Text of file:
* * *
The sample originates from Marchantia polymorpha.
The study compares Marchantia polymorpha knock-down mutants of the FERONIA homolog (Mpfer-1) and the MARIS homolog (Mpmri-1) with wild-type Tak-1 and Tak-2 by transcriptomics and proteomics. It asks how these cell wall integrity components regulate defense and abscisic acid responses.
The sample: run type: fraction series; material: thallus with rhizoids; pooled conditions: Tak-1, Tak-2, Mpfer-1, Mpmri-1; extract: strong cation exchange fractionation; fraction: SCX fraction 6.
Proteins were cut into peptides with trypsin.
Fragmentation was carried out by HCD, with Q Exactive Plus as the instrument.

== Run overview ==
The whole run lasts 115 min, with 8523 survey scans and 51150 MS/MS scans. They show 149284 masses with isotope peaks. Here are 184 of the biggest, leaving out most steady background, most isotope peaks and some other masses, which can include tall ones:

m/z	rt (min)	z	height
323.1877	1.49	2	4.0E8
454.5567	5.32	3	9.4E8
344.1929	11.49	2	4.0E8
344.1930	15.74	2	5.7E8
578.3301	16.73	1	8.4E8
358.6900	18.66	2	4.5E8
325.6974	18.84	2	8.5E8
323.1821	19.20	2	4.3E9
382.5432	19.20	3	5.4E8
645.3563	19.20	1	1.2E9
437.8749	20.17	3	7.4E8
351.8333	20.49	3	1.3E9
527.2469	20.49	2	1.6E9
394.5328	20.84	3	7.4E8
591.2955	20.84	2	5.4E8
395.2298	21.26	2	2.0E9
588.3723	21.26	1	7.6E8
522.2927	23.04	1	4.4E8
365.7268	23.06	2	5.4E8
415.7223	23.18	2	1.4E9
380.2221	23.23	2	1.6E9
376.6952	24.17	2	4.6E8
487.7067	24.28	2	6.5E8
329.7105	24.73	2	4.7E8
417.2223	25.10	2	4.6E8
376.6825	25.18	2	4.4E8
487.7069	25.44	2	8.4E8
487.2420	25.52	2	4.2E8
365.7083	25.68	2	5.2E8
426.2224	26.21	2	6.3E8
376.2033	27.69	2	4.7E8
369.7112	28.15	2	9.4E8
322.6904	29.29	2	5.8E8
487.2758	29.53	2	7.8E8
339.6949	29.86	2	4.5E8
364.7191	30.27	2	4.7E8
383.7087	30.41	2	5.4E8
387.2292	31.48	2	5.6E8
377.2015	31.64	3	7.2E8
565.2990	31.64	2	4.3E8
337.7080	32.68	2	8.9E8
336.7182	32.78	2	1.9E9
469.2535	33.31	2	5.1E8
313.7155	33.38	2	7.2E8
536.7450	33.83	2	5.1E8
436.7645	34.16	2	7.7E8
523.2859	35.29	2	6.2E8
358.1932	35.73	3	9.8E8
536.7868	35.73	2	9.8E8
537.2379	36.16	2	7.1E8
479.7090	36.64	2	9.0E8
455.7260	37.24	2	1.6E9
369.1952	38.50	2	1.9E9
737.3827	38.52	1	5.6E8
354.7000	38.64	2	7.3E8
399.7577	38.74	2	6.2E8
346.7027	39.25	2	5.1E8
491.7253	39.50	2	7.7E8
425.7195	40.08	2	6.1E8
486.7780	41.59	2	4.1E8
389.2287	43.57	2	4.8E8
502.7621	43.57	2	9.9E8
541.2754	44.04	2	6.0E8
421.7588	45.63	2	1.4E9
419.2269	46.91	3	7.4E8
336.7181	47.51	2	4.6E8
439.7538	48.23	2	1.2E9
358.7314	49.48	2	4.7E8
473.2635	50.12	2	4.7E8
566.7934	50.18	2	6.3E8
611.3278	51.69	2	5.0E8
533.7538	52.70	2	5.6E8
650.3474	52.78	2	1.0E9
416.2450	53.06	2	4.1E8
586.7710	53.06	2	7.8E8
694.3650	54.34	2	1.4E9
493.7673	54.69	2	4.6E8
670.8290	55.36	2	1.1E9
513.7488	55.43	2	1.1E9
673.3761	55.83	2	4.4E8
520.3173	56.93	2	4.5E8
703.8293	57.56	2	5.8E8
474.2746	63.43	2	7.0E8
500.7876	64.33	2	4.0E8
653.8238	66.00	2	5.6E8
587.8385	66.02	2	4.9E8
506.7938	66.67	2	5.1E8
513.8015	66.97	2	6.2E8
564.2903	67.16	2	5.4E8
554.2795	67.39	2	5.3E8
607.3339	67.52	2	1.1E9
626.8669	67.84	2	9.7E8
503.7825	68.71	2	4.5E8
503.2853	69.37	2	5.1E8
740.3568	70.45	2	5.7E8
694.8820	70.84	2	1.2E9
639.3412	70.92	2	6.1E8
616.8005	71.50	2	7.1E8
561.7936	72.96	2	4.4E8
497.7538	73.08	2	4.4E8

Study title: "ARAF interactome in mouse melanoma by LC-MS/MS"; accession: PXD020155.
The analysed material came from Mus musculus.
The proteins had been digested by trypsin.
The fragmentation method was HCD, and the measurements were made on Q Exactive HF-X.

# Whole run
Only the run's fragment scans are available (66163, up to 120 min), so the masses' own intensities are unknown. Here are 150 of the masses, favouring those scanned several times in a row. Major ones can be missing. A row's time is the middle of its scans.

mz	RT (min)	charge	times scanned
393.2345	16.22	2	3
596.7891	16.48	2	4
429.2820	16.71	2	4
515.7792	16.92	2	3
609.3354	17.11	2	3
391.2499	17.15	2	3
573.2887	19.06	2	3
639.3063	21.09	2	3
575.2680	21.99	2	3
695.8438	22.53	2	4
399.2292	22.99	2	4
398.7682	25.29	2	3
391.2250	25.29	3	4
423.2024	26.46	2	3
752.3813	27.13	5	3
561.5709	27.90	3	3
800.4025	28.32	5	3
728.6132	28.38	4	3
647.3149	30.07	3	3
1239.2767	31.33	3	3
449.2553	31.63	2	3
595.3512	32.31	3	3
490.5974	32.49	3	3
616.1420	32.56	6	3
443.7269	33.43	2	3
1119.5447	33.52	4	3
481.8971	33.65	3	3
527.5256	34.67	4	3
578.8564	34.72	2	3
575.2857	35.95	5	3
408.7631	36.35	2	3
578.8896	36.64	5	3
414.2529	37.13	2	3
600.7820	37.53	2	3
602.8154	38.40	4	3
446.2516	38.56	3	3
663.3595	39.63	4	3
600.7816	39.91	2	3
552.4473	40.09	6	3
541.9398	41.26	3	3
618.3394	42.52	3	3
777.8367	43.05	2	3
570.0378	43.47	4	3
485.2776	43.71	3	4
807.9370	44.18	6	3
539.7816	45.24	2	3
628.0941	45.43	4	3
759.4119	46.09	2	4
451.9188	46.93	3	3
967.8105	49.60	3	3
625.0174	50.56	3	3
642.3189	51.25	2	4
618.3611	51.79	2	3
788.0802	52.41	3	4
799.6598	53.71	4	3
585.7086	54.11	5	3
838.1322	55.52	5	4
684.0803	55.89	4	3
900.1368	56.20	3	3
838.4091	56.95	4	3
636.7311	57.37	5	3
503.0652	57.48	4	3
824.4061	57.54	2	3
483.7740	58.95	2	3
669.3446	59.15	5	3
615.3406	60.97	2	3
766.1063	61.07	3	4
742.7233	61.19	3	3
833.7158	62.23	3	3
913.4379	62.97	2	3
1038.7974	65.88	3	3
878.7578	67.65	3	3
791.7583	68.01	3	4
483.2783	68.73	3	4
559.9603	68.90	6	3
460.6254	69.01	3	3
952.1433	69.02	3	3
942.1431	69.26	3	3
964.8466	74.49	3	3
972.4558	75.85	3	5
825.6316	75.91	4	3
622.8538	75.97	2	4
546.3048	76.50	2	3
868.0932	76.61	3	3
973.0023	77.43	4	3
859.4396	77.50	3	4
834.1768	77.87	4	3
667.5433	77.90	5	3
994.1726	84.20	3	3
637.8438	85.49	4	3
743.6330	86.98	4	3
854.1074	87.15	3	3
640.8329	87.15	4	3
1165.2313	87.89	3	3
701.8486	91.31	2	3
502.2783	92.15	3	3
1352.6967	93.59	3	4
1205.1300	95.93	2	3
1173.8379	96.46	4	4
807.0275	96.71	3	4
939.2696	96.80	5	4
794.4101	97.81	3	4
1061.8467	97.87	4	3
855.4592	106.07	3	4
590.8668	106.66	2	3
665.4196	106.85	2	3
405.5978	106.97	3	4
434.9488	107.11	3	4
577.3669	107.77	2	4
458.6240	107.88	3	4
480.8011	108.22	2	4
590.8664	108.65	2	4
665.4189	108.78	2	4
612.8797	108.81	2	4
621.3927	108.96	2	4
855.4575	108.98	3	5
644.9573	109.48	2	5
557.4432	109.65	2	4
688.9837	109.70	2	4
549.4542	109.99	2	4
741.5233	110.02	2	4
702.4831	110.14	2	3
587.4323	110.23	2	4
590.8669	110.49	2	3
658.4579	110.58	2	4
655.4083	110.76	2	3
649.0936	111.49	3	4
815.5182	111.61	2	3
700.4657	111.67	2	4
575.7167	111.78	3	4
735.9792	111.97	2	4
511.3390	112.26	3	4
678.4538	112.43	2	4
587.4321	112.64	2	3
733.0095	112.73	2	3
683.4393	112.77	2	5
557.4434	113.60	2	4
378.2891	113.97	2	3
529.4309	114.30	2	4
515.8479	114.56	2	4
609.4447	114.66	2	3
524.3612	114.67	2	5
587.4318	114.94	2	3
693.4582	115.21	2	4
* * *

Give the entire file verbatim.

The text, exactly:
The sample originates from Marchantia polymorpha.
The study compares Marchantia polymorpha knock-down mutants of the FERONIA homolog (Mpfer-1) and the MARIS homolog (Mpmri-1) with wild-type Tak-1 and Tak-2 by transcriptomics and proteomics. It asks how these cell wall integrity components regulate defense and abscisic acid responses.
The sample: run type: fraction series; material: thallus with rhizoids; pooled conditions: Tak-1, Tak-2, Mpfer-1, Mpmri-1; extract: strong cation exchange fractionation; fraction: SCX fraction 6.
Proteins were cut into peptides with trypsin.
Fragmentation was carried out by HCD, with Q Exactive Plus as the instrument.

== Run overview ==
The whole run lasts 115 min, with 8523 survey scans and 51150 MS/MS scans. They show 149284 masses with isotope peaks. Here are 184 of the biggest, leaving out most steady background, most isotope peaks and some other masses, which can include tall ones:

m/z	rt (min)	z	height
323.1877	1.49	2	4.0E8
454.5567	5.32	3	9.4E8
344.1929	11.49	2	4.0E8
344.1930	15.74	2	5.7E8
578.3301	16.73	1	8.4E8
358.6900	18.66	2	4.5E8
325.6974	18.84	2	8.5E8
323.1821	19.20	2	4.3E9
382.5432	19.20	3	5.4E8
645.3563	19.20	1	1.2E9
437.8749	20.17	3	7.4E8
351.8333	20.49	3	1.3E9
527.2469	20.49	2	1.6E9
394.5328	20.84	3	7.4E8
591.2955	20.84	2	5.4E8
395.2298	21.26	2	2.0E9
588.3723	21.26	1	7.6E8
522.2927	23.04	1	4.4E8
365.7268	23.06	2	5.4E8
415.7223	23.18	2	1.4E9
380.2221	23.23	2	1.6E9
376.6952	24.17	2	4.6E8
487.7067	24.28	2	6.5E8
329.7105	24.73	2	4.7E8
417.2223	25.10	2	4.6E8
376.6825	25.18	2	4.4E8
487.7069	25.44	2	8.4E8
487.2420	25.52	2	4.2E8
365.7083	25.68	2	5.2E8
426.2224	26.21	2	6.3E8
376.2033	27.69	2	4.7E8
369.7112	28.15	2	9.4E8
322.6904	29.29	2	5.8E8
487.2758	29.53	2	7.8E8
339.6949	29.86	2	4.5E8
364.7191	30.27	2	4.7E8
383.7087	30.41	2	5.4E8
387.2292	31.48	2	5.6E8
377.2015	31.64	3	7.2E8
565.2990	31.64	2	4.3E8
337.7080	32.68	2	8.9E8
336.7182	32.78	2	1.9E9
469.2535	33.31	2	5.1E8
313.7155	33.38	2	7.2E8
536.7450	33.83	2	5.1E8
436.7645	34.16	2	7.7E8
523.2859	35.29	2	6.2E8
358.1932	35.73	3	9.8E8
536.7868	35.73	2	9.8E8
537.2379	36.16	2	7.1E8
479.7090	36.64	2	9.0E8
455.7260	37.24	2	1.6E9
369.1952	38.50	2	1.9E9
737.3827	38.52	1	5.6E8
354.7000	38.64	2	7.3E8
399.7577	38.74	2	6.2E8
346.7027	39.25	2	5.1E8
491.7253	39.50	2	7.7E8
425.7195	40.08	2	6.1E8
486.7780	41.59	2	4.1E8
389.2287	43.57	2	4.8E8
502.7621	43.57	2	9.9E8
541.2754	44.04	2	6.0E8
421.7588	45.63	2	1.4E9
419.2269	46.91	3	7.4E8
336.7181	47.51	2	4.6E8
439.7538	48.23	2	1.2E9
358.7314	49.48	2	4.7E8
473.2635	50.12	2	4.7E8
566.7934	50.18	2	6.3E8
611.3278	51.69	2	5.0E8
533.7538	52.70	2	5.6E8
650.3474	52.78	2	1.0E9
416.2450	53.06	2	4.1E8
586.7710	53.06	2	7.8E8
694.3650	54.34	2	1.4E9
493.7673	54.69	2	4.6E8
670.8290	55.36	2	1.1E9
513.7488	55.43	2	1.1E9
673.3761	55.83	2	4.4E8
520.3173	56.93	2	4.5E8
703.8293	57.56	2	5.8E8
474.2746	63.43	2	7.0E8
500.7876	64.33	2	4.0E8
653.8238	66.00	2	5.6E8
587.8385	66.02	2	4.9E8
506.7938	66.67	2	5.1E8
513.8015	66.97	2	6.2E8
564.2903	67.16	2	5.4E8
554.2795	67.39	2	5.3E8
607.3339	67.52	2	1.1E9
626.8669	67.84	2	9.7E8
503.7825	68.71	2	4.5E8
503.2853	69.37	2	5.1E8
740.3568	70.45	2	5.7E8
694.8820	70.84	2	1.2E9
639.3412	70.92	2	6.1E8
616.8005	71.50	2	7.1E8
561.7936	72.96	2	4.4E8
497.7538	73.08	2	4.4E8

Study title: "ARAF interactome in mouse melanoma by LC-MS/MS"; accession: PXD020155.
The analysed material came from Mus musculus.
The proteins had been digested by trypsin.
The fragmentation method was HCD, and the measurements were made on Q Exactive HF-X.

# Whole run
Only the run's fragment scans are available (66163, up to 120 min), so the masses' own intensities are unknown. Here are 150 of the masses, favouring those scanned several times in a row. Major ones can be missing. A row's time is the middle of its scans.

mz	RT (min)	charge	times scanned
393.2345	16.22	2	3
596.7891	16.48	2	4
429.2820	16.71	2	4
515.7792	16.92	2	3
609.3354	17.11	2	3
391.2499	17.15	2	3
573.2887	19.06	2	3
639.3063	21.09	2	3
575.2680	21.99	2	3
695.8438	22.53	2	4
399.2292	22.99	2	4
398.7682	25.29	2	3
391.2250	25.29	3	4
423.2024	26.46	2	3
752.3813	27.13	5	3
561.5709	27.90	3	3
800.4025	28.32	5	3
728.6132	28.38	4	3
647.3149	30.07	3	3
1239.2767	31.33	3	3
449.2553	31.63	2	3
595.3512	32.31	3	3
490.5974	32.49	3	3
616.1420	32.56	6	3
443.7269	33.43	2	3
1119.5447	33.52	4	3
481.8971	33.65	3	3
527.5256	34.67	4	3
578.8564	34.72	2	3
575.2857	35.95	5	3
408.7631	36.35	2	3
578.8896	36.64	5	3
414.2529	37.13	2	3
600.7820	37.53	2	3
602.8154	38.40	4	3
446.2516	38.56	3	3
663.3595	39.63	4	3
600.7816	39.91	2	3
552.4473	40.09	6	3
541.9398	41.26	3	3
618.3394	42.52	3	3
777.8367	43.05	2	3
570.0378	43.47	4	3
485.2776	43.71	3	4
807.9370	44.18	6	3
539.7816	45.24	2	3
628.0941	45.43	4	3
759.4119	46.09	2	4
451.9188	46.93	3	3
967.8105	49.60	3	3
625.0174	50.56	3	3
642.3189	51.25	2	4
618.3611	51.79	2	3
788.0802	52.41	3	4
799.6598	53.71	4	3
585.7086	54.11	5	3
838.1322	55.52	5	4
684.0803	55.89	4	3
900.1368	56.20	3	3
838.4091	56.95	4	3
636.7311	57.37	5	3
503.0652	57.48	4	3
824.4061	57.54	2	3
483.7740	58.95	2	3
669.3446	59.15	5	3
615.3406	60.97	2	3
766.1063	61.07	3	4
742.7233	61.19	3	3
833.7158	62.23	3	3
913.4379	62.97	2	3
1038.7974	65.88	3	3
878.7578	67.65	3	3
791.7583	68.01	3	4
483.2783	68.73	3	4
559.9603	68.90	6	3
460.6254	69.01	3	3
952.1433	69.02	3	3
942.1431	69.26	3	3
964.8466	74.49	3	3
972.4558	75.85	3	5
825.6316	75.91	4	3
622.8538	75.97	2	4
546.3048	76.50	2	3
868.0932	76.61	3	3
973.0023	77.43	4	3
859.4396	77.50	3	4
834.1768	77.87	4	3
667.5433	77.90	5	3
994.1726	84.20	3	3
637.8438	85.49	4	3
743.6330	86.98	4	3
854.1074	87.15	3	3
640.8329	87.15	4	3
1165.2313	87.89	3	3
701.8486	91.31	2	3
502.2783	92.15	3	3
1352.6967	93.59	3	4
1205.1300	95.93	2	3
1173.8379	96.46	4	4
807.0275	96.71	3	4
939.2696	96.80	5	4
794.4101	97.81	3	4
1061.8467	97.87	4	3
855.4592	106.07	3	4
590.8668	106.66	2	3
665.4196	106.85	2	3
405.5978	106.97	3	4
434.9488	107.11	3	4
577.3669	107.77	2	4
458.6240	107.88	3	4
480.8011	108.22	2	4
590.8664	108.65	2	4
665.4189	108.78	2	4
612.8797	108.81	2	4
621.3927	108.96	2	4
855.4575	108.98	3	5
644.9573	109.48	2	5
557.4432	109.65	2	4
688.9837	109.70	2	4
549.4542	109.99	2	4
741.5233	110.02	2	4
702.4831	110.14	2	3
587.4323	110.23	2	4
590.8669	110.49	2	3
658.4579	110.58	2	4
655.4083	110.76	2	3
649.0936	111.49	3	4
815.5182	111.61	2	3
700.4657	111.67	2	4
575.7167	111.78	3	4
735.9792	111.97	2	4
511.3390	112.26	3	4
678.4538	112.43	2	4
587.4321	112.64	2	3
733.0095	112.73	2	3
683.4393	112.77	2	5
557.4434	113.60	2	4
378.2891	113.97	2	3
529.4309	114.30	2	4
515.8479	114.56	2	4
609.4447	114.66	2	3
524.3612	114.67	2	5
587.4318	114.94	2	3
693.4582	115.21	2	4